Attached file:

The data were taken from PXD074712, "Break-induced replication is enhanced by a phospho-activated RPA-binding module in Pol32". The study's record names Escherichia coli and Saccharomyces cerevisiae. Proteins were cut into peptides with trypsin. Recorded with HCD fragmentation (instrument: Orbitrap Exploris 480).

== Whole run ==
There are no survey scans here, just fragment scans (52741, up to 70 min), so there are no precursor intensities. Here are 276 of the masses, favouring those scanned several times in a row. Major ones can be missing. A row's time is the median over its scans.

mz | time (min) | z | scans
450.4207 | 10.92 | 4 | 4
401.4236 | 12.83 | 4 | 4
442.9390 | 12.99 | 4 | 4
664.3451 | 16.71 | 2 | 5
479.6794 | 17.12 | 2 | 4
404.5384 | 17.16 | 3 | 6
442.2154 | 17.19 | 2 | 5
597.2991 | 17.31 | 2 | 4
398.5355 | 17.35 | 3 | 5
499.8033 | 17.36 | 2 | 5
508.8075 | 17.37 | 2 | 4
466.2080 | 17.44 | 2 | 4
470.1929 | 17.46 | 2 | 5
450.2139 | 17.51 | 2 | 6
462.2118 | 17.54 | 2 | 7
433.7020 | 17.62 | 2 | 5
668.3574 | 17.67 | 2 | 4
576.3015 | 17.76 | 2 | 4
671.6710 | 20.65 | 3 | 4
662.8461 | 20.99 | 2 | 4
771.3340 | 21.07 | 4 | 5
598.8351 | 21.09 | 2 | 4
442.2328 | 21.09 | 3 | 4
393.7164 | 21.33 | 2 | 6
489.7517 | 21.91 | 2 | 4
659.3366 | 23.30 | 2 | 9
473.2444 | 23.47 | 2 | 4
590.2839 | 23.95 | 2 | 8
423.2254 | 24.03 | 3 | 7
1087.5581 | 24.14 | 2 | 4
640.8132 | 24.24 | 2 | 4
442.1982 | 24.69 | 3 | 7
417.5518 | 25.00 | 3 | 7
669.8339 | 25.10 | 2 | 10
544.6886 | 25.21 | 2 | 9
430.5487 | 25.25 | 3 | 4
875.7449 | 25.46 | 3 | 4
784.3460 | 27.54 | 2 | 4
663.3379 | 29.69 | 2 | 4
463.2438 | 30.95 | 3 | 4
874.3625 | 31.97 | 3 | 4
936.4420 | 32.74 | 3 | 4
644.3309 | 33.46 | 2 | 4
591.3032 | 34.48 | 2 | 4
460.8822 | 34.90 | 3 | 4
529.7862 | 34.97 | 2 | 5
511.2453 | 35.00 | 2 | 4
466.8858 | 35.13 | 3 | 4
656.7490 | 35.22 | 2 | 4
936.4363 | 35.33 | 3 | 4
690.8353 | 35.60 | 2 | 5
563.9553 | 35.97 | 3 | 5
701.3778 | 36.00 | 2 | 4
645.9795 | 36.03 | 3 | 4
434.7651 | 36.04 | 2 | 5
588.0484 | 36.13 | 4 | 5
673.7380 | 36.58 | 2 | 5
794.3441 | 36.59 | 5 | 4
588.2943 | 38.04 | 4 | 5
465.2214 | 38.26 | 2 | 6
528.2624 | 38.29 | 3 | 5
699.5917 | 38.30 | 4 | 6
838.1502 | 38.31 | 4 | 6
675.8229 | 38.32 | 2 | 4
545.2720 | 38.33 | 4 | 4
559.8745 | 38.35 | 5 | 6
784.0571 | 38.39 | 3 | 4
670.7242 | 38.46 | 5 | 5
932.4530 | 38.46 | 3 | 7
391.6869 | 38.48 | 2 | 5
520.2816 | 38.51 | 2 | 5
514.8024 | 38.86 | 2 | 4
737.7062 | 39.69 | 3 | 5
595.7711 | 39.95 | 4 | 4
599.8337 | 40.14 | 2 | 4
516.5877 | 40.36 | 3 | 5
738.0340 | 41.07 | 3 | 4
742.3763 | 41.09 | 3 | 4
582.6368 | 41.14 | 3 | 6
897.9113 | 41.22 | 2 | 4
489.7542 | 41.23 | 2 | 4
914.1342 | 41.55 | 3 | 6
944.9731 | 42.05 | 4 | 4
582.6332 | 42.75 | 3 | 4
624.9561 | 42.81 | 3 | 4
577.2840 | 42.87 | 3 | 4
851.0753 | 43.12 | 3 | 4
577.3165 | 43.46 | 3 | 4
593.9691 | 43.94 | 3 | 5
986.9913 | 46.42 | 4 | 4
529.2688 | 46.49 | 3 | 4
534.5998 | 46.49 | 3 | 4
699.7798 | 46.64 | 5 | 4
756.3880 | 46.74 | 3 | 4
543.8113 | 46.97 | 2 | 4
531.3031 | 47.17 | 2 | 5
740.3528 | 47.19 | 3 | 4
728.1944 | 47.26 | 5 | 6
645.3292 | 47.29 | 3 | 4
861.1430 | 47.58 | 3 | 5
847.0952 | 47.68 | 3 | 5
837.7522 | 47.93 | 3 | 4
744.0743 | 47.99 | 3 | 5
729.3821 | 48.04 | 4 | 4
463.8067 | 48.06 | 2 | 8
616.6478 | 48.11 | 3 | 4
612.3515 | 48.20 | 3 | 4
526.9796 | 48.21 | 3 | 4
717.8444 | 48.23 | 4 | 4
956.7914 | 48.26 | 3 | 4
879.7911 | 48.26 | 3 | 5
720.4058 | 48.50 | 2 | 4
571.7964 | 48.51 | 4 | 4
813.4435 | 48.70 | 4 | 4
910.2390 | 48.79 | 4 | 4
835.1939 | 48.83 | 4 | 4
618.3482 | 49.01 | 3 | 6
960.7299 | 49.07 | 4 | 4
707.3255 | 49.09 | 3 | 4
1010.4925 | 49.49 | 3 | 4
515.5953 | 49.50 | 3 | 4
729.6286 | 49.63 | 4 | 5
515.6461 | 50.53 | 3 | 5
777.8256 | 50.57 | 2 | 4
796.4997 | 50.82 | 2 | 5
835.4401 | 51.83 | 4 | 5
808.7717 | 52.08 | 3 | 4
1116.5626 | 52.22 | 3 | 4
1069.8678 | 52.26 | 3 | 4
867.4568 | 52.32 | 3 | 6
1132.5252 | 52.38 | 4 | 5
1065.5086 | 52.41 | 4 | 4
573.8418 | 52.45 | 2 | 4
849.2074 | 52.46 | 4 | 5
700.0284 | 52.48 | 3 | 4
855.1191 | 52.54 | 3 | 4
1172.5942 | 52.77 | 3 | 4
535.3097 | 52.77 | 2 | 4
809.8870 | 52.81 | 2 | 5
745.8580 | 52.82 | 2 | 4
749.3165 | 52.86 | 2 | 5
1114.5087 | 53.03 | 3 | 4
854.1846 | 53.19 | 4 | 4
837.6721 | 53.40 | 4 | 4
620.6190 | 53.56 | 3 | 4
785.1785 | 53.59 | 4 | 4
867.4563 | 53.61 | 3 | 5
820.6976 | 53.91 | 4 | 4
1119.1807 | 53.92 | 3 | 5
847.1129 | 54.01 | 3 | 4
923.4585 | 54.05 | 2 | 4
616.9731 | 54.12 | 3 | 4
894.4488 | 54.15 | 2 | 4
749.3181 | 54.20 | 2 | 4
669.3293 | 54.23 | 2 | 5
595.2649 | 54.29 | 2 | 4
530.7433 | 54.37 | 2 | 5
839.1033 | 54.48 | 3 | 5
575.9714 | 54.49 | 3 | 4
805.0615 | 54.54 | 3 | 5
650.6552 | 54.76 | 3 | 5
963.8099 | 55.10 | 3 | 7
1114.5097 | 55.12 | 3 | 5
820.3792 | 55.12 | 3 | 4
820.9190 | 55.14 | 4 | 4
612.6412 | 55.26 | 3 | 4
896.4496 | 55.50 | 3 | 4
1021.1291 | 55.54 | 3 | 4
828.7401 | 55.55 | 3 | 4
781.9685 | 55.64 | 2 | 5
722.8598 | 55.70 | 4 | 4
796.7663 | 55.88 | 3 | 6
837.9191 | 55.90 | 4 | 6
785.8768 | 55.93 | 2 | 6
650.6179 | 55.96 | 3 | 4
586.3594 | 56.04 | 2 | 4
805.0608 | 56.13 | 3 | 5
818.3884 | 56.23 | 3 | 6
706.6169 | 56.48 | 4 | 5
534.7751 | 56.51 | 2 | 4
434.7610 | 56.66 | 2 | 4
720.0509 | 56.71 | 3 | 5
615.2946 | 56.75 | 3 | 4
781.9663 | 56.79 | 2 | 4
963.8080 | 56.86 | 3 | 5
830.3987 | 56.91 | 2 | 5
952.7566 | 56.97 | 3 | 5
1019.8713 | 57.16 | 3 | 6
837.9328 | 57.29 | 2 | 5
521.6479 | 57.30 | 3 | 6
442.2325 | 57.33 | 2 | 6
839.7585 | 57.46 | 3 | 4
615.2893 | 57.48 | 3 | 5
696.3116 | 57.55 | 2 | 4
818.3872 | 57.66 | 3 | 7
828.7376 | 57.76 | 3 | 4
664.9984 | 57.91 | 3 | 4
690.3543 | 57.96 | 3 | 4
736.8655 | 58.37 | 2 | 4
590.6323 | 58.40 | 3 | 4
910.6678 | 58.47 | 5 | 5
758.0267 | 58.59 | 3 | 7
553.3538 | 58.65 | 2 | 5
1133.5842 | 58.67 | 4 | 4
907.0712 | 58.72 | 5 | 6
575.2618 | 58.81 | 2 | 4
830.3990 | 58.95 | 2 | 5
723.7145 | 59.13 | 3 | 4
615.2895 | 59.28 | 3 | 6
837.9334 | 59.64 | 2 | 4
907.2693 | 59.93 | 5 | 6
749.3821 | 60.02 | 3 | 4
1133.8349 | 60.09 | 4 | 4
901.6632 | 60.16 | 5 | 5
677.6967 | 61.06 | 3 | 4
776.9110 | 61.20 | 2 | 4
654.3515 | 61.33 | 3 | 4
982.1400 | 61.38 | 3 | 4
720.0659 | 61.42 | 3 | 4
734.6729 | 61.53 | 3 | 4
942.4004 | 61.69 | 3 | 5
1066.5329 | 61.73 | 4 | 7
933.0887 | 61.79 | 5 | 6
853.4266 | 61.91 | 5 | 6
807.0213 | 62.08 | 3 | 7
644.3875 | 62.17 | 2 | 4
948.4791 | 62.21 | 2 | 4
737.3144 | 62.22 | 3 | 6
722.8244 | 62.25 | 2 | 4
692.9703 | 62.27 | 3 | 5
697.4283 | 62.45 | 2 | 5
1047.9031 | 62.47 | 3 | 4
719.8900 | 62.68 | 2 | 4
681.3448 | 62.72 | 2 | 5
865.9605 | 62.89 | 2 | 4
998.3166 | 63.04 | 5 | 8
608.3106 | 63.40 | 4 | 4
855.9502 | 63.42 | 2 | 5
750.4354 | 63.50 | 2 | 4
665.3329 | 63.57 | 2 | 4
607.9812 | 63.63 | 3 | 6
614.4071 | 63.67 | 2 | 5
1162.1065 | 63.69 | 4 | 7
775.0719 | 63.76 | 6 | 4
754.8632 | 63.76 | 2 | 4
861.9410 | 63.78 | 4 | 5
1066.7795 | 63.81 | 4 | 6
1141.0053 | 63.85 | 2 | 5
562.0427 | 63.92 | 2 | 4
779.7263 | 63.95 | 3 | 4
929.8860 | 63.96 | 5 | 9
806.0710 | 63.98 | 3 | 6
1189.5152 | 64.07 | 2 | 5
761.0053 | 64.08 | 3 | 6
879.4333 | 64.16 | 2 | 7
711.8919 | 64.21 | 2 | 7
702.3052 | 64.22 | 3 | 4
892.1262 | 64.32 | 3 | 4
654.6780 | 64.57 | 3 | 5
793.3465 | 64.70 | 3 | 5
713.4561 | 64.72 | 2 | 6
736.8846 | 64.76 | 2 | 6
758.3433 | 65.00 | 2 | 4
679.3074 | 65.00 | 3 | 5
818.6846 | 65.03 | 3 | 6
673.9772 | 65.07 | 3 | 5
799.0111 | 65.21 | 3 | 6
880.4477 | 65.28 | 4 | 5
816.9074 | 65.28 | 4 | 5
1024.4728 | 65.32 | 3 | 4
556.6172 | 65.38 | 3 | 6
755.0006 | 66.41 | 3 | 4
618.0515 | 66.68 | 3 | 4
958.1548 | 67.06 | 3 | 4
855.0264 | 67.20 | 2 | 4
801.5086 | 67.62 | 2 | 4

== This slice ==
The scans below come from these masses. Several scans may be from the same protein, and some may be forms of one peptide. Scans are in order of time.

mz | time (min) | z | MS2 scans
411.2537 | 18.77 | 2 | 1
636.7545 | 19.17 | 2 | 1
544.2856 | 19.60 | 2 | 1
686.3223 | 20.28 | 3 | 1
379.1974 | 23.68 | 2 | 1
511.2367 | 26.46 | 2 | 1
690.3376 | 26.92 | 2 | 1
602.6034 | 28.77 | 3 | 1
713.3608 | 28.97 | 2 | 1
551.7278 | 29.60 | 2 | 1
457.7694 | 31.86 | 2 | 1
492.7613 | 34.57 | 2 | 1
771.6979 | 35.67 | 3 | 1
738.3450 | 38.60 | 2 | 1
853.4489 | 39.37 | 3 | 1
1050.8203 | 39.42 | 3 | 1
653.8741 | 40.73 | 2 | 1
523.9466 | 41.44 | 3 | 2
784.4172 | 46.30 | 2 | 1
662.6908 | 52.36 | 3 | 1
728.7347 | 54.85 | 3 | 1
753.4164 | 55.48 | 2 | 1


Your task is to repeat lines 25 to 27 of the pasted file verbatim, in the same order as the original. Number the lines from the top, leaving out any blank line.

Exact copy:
771.3340 | 21.07 | 4 | 5
598.8351 | 21.09 | 2 | 4
442.2328 | 21.09 | 3 | 4